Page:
From the Oct/Nov 2018 Dairy Route Letter
With “MCP” (multiple component pricing) the value of your milk is based on the way various dairy products capture consumption (and money) from consumers.
Taking figures from March 2018 “Michigan Milk Messenger” for Mideast Federal Order #33. First we note that Class 1 (“bottled mlk”) utilization is 33%. This means 67% (two thirds) of your milk check is coming from all the other dairy product forms, where the fluid carrier (water) has been removed.
Price of Butterfat (per pound) $ 2.4531 Average butterfat% test was 3.97%
Price of Protein (per pound) $ 1.6612 Average protein% test was 3.22%
Price of Other solids (per pound) $ 0.0787 Average other solids was 5.76%
SCC adjustment (per 1000 cells) (per cwt) $ 0.00076 Average SCC level was 169,000
Uniform milk price at 3.5% butterfat (per cwt.) $ 14.64
LET’S ASSUME SOME HERD AVERAGES and see what milk prices they could generate
Scenario #1: 100 cows, 85 pounds per day, 3.5% bf, 3.0% pr, SCC 220,000
Within 8500 pounds of milk a day we would find 298 pounds of butterfat and 264 pounds of protein.
There could also be on average 490 pounds of “other solids” (basically lactose and minerals).
Price generated as follows: 297.5 # butterfat @ $ 2.45 = $ 728.88
255.0 # protein @ $ 1.66 = $ 423.30
489.5 # other solids @ $ 0.08 = $ 39.17
220,000 SCC @ $0.00076 = ($ 14.22)
You end up with a total of $ 1177.13 of “component value” from 8500 pounds (85 cwt) of milk.
The FMO 33 price calculated is $ 13.85. This is “gross price” before dues, hauling, bacteria, etc.
Scenario #2: 100 cows, 80 pounds per day, 3.9% bf, 3.2% pr, SCC 169,000
Within the same 8000 pounds per day we would find 312 pounds butterfat and 256 pounds protein.
Having no genetic data on range of “other solids” we will assume the same 461 pounds.
Price generated as follows: 312 # butterfat @ $ 2.45 = $ 764.40
256 # protein @ $ 1.66 = $ 424.96
461 # other solids @ $ 0.08 = $ 36.88
169,000 SCC @ $ 0.00076 = ($ 10.40)
You now end up with $ 1215.84 of “component value” from 8000 pounds (80 cwt) of milk, which
produces a calculated price of $ 15.20. Hauling will be the same cost, so possibly more net.
Scenario #3: 100 cows, 75 pounds per day, 4.5% bf, 3.6% pr, SCC 200,000
Price generated as follows: 337.5 # butterfat @ $ 2.45 = $ 826.88
270.0 # protein @ $ 1.66 = $ 448.20
432 # other solids @ $ 0.08 = $ 34.56
200,000 SCC @ $ 0.00076 = ($ 11.40)
You end up with $ 1298.24 component value from 7500 pounds (75 cwt) of milk = $ 17.31 price.
What do we learn from this math exercise?
Scenario # 1 is the herd that followed the advice to “breed for pounds” and the result is a herd that is actually below the regional average for component production per cwt. The return from all the extra pounds was a bigger bill from your milk hauler (and probably a bigger feed bill as well—it takes concentrated energy feed to produce high pound yields).
Scenario # 2 is the herd that may have bred for pounds but was avoiding bulls with SCS above 3.00 and avoiding bulls with negative bf% and pr% PTA values.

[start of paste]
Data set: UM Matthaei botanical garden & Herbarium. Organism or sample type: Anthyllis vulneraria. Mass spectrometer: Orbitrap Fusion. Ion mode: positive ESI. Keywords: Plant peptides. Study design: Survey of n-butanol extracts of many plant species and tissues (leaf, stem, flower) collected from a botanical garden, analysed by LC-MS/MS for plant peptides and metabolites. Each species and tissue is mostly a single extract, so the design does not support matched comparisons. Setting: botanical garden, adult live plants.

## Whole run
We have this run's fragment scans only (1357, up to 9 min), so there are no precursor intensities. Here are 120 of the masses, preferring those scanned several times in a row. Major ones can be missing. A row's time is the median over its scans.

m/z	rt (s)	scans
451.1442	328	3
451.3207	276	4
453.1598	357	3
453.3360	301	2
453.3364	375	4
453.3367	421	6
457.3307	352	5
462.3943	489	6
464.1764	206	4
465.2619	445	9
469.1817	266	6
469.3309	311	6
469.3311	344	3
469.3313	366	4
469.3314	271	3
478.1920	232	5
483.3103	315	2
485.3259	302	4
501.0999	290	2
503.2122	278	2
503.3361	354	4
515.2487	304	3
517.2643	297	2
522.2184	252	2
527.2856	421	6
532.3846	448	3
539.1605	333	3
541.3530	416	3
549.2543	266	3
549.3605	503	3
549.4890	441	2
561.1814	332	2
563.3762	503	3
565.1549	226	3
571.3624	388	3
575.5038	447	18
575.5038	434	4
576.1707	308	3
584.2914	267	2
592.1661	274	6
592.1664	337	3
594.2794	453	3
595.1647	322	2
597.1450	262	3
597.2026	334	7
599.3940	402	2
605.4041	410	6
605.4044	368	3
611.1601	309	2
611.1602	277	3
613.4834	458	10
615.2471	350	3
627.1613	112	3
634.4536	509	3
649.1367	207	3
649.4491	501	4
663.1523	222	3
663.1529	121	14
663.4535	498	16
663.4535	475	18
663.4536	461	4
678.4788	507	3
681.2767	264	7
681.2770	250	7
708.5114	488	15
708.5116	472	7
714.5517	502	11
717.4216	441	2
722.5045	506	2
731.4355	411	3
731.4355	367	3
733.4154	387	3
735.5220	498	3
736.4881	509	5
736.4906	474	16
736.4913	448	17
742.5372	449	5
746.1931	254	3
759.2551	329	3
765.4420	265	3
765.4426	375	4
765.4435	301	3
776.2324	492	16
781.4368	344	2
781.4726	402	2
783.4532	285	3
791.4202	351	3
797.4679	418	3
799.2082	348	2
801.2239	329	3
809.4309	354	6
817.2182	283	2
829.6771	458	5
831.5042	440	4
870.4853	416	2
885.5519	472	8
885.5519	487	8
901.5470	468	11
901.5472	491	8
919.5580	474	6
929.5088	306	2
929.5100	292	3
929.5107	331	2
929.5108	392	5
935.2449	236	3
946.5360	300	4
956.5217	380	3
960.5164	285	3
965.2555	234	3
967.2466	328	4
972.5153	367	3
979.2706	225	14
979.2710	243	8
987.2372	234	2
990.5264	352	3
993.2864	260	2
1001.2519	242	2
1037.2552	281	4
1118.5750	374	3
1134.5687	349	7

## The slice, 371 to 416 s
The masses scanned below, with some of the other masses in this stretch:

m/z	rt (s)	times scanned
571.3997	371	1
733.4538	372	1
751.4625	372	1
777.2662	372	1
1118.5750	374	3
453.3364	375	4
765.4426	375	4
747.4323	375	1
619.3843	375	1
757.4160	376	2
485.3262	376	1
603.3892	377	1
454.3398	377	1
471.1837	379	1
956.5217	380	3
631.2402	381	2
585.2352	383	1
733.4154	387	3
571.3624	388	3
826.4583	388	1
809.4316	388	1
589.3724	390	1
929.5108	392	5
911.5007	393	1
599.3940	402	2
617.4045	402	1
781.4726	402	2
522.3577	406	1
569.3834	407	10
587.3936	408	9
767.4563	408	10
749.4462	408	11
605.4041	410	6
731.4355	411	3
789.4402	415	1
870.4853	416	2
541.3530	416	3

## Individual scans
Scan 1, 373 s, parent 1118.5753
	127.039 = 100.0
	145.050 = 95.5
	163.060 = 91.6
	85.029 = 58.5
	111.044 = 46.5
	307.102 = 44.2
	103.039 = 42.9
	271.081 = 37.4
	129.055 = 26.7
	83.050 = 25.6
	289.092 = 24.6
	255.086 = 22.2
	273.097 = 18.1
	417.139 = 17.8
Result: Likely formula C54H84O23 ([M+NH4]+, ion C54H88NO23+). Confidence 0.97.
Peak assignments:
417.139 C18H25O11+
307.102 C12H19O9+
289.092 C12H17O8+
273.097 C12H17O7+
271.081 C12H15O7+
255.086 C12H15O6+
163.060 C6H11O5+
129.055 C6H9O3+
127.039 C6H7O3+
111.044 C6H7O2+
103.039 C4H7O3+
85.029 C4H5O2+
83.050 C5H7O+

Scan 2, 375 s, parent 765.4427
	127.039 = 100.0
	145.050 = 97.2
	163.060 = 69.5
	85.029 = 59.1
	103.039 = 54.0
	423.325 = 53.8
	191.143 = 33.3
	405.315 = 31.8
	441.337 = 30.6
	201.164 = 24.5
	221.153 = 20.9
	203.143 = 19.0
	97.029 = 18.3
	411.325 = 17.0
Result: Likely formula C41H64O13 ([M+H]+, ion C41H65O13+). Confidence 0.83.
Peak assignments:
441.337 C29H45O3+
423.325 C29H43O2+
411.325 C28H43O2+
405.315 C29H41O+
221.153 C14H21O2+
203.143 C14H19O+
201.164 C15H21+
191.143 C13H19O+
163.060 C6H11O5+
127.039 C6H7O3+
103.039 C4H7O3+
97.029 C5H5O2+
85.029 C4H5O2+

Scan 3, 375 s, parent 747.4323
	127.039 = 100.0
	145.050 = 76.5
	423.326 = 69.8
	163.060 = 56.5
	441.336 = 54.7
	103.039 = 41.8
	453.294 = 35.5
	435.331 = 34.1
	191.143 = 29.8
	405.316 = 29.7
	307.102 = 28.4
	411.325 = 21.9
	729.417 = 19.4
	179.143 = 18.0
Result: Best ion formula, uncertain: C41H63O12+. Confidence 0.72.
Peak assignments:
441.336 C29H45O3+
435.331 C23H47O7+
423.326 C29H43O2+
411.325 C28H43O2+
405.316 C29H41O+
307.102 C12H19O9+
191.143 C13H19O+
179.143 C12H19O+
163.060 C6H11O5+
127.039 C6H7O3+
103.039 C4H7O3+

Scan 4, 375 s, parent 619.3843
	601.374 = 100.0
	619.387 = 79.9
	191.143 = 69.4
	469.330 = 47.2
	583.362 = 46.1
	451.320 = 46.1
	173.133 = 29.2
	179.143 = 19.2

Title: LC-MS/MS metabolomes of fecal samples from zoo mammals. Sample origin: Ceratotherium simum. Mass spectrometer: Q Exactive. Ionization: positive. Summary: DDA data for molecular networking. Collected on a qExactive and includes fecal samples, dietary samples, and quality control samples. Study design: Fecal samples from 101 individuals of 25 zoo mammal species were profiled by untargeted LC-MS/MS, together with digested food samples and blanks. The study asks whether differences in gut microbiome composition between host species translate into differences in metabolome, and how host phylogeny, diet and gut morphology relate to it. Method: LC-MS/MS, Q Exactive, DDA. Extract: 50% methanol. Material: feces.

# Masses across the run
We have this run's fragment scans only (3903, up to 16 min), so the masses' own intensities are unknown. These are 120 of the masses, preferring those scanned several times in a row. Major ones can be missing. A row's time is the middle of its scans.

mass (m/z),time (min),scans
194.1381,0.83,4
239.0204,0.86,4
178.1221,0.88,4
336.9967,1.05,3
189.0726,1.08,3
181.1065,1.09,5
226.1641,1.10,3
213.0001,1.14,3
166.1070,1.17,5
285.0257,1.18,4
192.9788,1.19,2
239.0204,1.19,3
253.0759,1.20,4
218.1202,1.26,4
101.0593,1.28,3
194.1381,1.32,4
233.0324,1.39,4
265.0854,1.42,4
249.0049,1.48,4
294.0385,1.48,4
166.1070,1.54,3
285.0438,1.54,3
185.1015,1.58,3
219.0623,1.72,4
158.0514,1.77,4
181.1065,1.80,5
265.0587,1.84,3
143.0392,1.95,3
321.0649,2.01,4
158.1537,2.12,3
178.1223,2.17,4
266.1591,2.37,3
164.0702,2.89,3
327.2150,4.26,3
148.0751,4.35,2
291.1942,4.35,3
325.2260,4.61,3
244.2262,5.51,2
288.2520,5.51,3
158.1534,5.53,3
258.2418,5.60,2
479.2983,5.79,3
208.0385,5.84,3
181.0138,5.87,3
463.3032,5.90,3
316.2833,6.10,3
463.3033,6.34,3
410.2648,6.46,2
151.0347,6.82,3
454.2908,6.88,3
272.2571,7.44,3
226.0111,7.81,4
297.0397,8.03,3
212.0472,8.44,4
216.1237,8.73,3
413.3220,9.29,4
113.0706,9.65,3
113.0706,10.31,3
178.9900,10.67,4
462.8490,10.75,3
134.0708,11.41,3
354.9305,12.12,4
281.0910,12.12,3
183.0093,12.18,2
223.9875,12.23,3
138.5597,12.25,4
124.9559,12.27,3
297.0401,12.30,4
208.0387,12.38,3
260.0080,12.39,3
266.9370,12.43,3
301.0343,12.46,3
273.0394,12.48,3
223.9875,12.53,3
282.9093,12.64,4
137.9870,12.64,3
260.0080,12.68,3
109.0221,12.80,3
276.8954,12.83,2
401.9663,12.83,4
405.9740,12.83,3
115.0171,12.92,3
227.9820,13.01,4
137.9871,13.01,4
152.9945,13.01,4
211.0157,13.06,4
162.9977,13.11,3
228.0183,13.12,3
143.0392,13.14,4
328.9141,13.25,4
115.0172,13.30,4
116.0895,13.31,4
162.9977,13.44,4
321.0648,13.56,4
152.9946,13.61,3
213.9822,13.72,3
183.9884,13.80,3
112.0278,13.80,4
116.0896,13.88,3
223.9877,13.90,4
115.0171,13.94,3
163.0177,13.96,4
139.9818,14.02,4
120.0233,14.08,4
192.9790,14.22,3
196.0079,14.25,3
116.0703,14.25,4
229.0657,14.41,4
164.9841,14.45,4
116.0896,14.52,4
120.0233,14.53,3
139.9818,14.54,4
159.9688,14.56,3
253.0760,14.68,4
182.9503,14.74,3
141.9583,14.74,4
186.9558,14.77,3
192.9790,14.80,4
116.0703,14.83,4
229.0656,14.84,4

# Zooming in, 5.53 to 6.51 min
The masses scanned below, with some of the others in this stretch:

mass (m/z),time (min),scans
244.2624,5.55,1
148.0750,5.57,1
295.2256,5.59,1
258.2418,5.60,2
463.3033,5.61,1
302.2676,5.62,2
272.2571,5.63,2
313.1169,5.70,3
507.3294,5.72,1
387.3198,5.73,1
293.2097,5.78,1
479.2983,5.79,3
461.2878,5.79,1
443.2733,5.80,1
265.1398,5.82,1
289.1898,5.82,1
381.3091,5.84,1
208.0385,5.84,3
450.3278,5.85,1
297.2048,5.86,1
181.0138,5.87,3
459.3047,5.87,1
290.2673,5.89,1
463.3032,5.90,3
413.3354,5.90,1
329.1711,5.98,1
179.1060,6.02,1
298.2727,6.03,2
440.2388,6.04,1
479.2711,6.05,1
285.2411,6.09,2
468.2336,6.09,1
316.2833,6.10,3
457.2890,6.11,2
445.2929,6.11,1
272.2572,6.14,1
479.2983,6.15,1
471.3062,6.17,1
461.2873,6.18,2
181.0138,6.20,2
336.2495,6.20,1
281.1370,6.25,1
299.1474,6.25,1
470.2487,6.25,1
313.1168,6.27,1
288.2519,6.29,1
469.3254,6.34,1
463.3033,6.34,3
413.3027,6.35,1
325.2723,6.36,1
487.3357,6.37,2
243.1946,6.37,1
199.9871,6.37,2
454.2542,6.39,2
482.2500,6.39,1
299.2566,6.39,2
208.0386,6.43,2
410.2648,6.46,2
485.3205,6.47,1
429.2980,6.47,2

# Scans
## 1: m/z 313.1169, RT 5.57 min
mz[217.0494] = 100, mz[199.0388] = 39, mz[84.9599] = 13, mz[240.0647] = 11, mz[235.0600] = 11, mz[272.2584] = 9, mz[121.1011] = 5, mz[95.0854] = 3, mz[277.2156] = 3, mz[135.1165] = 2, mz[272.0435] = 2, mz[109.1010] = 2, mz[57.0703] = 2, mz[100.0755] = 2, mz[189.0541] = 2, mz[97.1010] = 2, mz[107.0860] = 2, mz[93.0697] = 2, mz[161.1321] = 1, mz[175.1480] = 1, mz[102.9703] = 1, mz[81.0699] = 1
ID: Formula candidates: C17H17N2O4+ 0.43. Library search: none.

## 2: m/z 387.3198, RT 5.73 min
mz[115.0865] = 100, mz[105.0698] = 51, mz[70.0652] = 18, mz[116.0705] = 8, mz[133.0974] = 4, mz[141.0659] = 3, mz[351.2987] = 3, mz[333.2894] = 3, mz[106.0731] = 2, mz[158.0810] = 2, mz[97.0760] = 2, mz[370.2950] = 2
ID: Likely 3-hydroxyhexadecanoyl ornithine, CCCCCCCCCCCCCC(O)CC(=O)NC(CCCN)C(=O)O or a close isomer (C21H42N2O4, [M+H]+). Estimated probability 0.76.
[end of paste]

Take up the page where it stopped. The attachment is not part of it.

Scenario # 3 is the herd that has selected on increasing butterfat % and protein % (which as you see their results, proves they already understood how the milk check was figured) while preferring to pay less for hauling and needing less supplemental concentrates.
This also explains the PTA “Lifetime Net Merit” calculation of milk values
Ever since multiple component pricing entered the picture and changed how milk checks were calculated, AIPL took a look at their genetic indexing assumptions and lowered the value of milk volume (“fluid carrier”—of value only in bottled milk) to $ -zero-. In the selection of sires on genetic trait values, PTA Milk was making no contribution to future profitability. (Note bottling utilization at that time in FMO #33 was 40%. Now it has fallen to 33%. Nothing in dairy economics has changed in AIPL’s assumptions.)
Until a significant change in consumer preferences shows up in dairy reports, there is no reason to keep emphasizing “pounds of milk” in sire selection. Your cows may already have a dozen generations of “milk volume” genes accumulated, and to benefit from that it is necessary to select for higher component percentages over two or three generations to get your cow genotypes in line with dairy consumer buying patterns.
Take a look at your milk check and see what is being deducted for unsold milk (no matter what it is called at the moment). It is “pounds” of fluid milk that are being dumped in order to avoid the cost of processing milk that ends up unsold. You can produce fewer pounds, have smaller deducts for hauling and “market adjustment”, and have a bigger milk check – simply by culling low bf% cows and breeding to higher bf% bulls.
Normalizing dairy production to market consumption
Milk is a commodity subject to the laws of commodity economics: profits flow not to an increase in production, but to a lower cost of production. When prices are below what you need, don’t produce more pounds – concentrate on producing value. At the moment it is clear that butterfat is a major part of that calculation and will remain so.